I don't believe RM is an "if." I'm convinced it is a "when," for the reasons listed below.
* Delfin is the major/controlling shareholder in TGLO with at least 70.9% of the float. They have hundreds of millions of shares invested in this shell, and are continuing to fully fund its operations per the latest 10Q. It is NOT in Delfin's interest for those shares to become worthless - forget the lead balloon. They have skin in the game, just as we do.
* It seems that Delfin is contemplating either (1) going public through a RM with TGLO to raise capital, and/or (2) using TGLO's considerable NOLS to help with tax write-offs. EITHER of those actions would be in the service of their DeepWater Project, which has a promised FID by the end of 2018. BOTH of those actions would require RM with TGLO - because as long as we are two separate entities, the value of TGLO (raising capital or tax relief) is not accessible to Delfin; they can only buy penny-stock shares like we do.
* Fred Jones is CEO of a multi-billion dollar company (Fairwood) of which Delfin is a subsidiary. He is also the newly appointed CEO and sole Board Member of TGLO. Mr. Jones is a renowned veteran of the oil/gas industry for decades, and a major architect of the FLNG project. This project is reportedly his dream...perhaps even his swan song, as he is well into his seventies.
* Delfin has hired top-notch firms and expert collaborators to help bring this project to fruition, and has signed MOUs with several countries to begin delivering LNG within a few years. They are professional and serious in all public disclosures, have the myriad of permits in place to proceed, and appear to be taking the right steps in the right order to launch this project. As their website states, the DeepWater project is "shovel-ready."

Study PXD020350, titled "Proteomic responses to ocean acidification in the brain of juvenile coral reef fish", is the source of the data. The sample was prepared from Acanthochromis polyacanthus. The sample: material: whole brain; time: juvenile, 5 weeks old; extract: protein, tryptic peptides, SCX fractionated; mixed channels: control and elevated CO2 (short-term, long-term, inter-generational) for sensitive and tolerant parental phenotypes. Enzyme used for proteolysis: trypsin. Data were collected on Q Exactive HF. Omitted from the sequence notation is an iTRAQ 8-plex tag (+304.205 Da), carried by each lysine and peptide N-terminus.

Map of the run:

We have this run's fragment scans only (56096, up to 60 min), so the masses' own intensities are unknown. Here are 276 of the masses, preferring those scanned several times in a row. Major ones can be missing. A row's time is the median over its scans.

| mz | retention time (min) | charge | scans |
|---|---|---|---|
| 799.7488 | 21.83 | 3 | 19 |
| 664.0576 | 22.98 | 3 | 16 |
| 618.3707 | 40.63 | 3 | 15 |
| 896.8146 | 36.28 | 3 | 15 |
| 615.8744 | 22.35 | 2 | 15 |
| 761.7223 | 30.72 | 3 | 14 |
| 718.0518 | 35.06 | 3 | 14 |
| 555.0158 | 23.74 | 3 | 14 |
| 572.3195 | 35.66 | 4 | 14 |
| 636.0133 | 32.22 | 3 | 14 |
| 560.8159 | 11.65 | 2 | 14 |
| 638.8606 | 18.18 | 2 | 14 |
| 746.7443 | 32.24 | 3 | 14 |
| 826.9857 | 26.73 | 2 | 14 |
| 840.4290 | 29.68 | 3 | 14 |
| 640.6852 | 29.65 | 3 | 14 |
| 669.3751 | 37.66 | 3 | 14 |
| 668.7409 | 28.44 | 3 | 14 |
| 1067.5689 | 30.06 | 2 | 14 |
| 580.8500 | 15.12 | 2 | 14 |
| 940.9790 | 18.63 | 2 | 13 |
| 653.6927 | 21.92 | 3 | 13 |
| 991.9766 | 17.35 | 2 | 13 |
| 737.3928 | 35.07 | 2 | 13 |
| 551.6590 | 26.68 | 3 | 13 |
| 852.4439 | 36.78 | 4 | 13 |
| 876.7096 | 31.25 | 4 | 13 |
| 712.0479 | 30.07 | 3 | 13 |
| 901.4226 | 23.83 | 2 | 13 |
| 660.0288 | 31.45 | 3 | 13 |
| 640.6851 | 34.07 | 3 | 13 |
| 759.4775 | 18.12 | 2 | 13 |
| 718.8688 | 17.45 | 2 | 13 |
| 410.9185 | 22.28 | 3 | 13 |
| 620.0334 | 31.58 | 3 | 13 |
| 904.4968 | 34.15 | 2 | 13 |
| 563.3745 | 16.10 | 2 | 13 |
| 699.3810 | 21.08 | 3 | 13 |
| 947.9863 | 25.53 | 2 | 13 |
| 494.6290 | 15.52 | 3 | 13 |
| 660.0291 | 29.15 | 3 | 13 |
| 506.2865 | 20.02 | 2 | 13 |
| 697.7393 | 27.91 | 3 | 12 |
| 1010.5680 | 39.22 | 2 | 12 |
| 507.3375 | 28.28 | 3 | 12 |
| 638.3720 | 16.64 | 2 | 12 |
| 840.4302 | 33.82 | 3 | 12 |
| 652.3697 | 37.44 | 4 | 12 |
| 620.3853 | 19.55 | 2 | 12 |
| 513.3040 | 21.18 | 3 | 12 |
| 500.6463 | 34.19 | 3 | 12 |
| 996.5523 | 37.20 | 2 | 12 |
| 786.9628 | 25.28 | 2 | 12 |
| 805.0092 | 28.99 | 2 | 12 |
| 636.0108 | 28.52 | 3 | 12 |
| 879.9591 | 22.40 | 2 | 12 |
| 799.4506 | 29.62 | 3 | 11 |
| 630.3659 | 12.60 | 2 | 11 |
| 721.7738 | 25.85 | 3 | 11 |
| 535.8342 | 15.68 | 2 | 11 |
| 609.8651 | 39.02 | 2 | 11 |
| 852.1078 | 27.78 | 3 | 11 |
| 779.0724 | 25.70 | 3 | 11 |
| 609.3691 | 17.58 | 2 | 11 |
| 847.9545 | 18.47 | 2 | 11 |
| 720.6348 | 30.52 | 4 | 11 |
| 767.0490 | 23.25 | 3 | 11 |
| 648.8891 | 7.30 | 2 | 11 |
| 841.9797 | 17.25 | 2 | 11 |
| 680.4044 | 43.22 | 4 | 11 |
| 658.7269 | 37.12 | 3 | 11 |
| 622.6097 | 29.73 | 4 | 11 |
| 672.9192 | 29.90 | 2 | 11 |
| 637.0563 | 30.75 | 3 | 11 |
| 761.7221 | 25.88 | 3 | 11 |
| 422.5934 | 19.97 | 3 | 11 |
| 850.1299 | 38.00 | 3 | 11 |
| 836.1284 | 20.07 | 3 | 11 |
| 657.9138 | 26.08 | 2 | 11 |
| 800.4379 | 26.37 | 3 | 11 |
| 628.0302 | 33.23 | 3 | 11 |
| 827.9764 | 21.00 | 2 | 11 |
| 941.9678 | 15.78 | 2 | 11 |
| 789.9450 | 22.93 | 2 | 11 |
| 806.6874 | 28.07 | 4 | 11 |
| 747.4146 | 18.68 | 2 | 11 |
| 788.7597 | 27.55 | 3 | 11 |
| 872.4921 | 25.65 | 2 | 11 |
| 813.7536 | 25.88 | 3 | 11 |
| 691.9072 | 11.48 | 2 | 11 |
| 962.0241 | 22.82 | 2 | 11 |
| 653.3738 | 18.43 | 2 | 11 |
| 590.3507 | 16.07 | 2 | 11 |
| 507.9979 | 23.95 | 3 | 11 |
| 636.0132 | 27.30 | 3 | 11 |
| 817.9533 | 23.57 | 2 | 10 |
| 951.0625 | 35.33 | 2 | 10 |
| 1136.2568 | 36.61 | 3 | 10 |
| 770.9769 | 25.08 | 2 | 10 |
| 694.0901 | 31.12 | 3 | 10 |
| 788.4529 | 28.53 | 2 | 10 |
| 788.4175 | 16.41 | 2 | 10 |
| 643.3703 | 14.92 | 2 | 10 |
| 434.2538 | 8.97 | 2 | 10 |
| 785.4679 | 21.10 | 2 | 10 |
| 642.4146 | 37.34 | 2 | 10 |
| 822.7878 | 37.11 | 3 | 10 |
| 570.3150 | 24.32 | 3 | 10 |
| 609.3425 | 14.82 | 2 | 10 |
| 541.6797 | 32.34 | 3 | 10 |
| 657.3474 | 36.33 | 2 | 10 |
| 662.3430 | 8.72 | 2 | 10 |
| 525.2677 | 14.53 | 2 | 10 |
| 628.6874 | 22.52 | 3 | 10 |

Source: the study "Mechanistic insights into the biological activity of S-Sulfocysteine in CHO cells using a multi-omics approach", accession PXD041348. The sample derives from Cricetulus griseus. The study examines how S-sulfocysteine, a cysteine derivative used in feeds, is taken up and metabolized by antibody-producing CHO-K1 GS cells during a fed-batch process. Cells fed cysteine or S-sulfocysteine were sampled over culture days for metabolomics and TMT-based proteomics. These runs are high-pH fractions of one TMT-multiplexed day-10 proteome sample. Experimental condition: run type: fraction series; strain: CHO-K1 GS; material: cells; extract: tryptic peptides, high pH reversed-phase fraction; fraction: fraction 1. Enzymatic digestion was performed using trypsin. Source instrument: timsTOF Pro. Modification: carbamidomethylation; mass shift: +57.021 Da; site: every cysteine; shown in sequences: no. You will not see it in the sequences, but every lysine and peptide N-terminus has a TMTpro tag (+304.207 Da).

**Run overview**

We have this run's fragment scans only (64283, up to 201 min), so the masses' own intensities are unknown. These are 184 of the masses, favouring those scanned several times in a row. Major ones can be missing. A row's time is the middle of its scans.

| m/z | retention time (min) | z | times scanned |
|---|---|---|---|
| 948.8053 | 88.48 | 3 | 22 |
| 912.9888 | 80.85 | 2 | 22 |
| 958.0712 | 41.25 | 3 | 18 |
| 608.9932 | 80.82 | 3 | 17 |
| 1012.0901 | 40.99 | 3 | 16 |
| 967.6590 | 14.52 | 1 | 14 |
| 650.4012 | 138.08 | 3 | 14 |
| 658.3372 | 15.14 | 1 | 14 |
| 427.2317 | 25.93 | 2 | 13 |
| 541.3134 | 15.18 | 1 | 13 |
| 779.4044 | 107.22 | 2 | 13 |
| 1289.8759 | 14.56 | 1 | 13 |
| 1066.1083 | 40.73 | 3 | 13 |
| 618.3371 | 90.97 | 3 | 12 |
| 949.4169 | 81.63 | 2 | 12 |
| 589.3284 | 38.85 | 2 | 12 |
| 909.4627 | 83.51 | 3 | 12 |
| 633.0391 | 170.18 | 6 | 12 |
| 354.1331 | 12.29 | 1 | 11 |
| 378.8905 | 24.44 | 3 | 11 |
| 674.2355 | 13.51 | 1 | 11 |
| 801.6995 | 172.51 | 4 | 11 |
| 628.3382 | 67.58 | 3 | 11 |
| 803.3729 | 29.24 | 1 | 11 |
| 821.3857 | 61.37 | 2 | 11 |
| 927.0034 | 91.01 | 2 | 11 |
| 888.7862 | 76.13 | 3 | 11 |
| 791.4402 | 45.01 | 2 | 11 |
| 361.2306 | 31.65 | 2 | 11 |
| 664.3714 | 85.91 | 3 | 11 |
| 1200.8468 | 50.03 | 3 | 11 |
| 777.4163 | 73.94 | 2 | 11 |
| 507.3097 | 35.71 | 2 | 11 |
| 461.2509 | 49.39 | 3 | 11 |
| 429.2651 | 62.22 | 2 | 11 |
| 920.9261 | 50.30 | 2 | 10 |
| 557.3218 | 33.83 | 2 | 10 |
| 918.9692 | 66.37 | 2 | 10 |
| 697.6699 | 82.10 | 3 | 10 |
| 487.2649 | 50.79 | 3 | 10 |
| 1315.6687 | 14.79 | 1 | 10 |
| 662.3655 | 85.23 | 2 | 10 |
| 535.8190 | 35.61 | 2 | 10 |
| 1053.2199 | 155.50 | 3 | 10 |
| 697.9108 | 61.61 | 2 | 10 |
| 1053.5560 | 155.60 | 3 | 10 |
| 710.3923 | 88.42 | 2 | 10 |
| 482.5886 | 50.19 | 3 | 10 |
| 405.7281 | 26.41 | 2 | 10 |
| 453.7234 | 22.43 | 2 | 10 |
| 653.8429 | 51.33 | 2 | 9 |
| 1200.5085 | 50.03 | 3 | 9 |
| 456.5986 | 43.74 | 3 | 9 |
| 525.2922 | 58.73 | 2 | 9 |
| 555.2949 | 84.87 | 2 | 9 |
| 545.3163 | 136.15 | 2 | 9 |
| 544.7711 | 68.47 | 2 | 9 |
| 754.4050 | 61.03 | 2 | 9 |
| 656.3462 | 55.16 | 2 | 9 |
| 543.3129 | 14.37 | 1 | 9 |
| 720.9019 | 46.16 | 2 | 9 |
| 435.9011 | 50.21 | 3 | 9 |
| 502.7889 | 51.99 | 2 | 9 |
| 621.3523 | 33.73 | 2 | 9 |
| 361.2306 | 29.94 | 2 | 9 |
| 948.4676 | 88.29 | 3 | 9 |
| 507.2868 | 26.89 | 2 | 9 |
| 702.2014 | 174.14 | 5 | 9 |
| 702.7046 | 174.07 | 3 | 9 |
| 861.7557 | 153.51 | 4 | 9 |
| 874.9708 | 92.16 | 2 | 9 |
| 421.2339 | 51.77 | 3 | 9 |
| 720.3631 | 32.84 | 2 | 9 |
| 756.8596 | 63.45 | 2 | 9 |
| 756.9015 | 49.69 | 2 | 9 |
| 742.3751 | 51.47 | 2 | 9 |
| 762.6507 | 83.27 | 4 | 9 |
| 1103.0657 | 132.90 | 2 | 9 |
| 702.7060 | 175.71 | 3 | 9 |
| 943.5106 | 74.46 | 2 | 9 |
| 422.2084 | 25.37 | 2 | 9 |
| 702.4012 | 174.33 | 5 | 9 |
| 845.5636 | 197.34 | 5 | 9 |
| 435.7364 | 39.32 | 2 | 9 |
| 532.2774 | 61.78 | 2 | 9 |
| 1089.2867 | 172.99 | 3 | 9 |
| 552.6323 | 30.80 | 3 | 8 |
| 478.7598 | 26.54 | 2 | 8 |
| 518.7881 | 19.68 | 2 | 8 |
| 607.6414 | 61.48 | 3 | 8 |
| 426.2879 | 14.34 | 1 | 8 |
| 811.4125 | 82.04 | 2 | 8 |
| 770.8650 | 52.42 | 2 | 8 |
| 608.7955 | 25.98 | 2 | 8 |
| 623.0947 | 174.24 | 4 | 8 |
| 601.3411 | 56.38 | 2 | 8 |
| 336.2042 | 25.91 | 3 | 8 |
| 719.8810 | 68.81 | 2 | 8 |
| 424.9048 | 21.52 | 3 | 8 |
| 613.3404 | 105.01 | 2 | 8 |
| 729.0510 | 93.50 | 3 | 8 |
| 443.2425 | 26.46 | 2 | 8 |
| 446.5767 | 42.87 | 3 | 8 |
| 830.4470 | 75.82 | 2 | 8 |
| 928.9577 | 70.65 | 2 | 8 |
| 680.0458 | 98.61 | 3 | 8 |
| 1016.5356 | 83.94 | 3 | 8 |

* Since Delfin became the major shareholder of TGLO in Dec 2017 there has been, and continues to be considerable turbulence surrounding LNG: export permits, facility/vessel costs, global supply and demand, trade tariff wars, and political/monetary unrest in numerous countries that impact the funding of projects related to the industry. Delfin is undoubtedly monitoring that carefully, as they need to assess whether their project can be profitable over the next decade and beyond. LNG is very much in the headlines and in flux, which undoubtably cautions their expert team not to jump too quickly.
* It does seem probable that there will be a reverse split when the RM occurs. The latest 10Q hints again at that, and we have had numerous Ihub discussions over the months about that possibility. Given that TGLO shares will move from pennies to dollars very quickly (a requirement for Nasdaq listing), investors need to gauge whether that risk is acceptable.
* My argument, then, is that TGLO is not simply a "typical" 4-6 month RM decision for Delfin, but rather a piece in a much larger puzzle that takes time and corporate know-how to evaluate. TGLO investors can wait for them to make those decisions, or move on to other stocks. I choose to wait.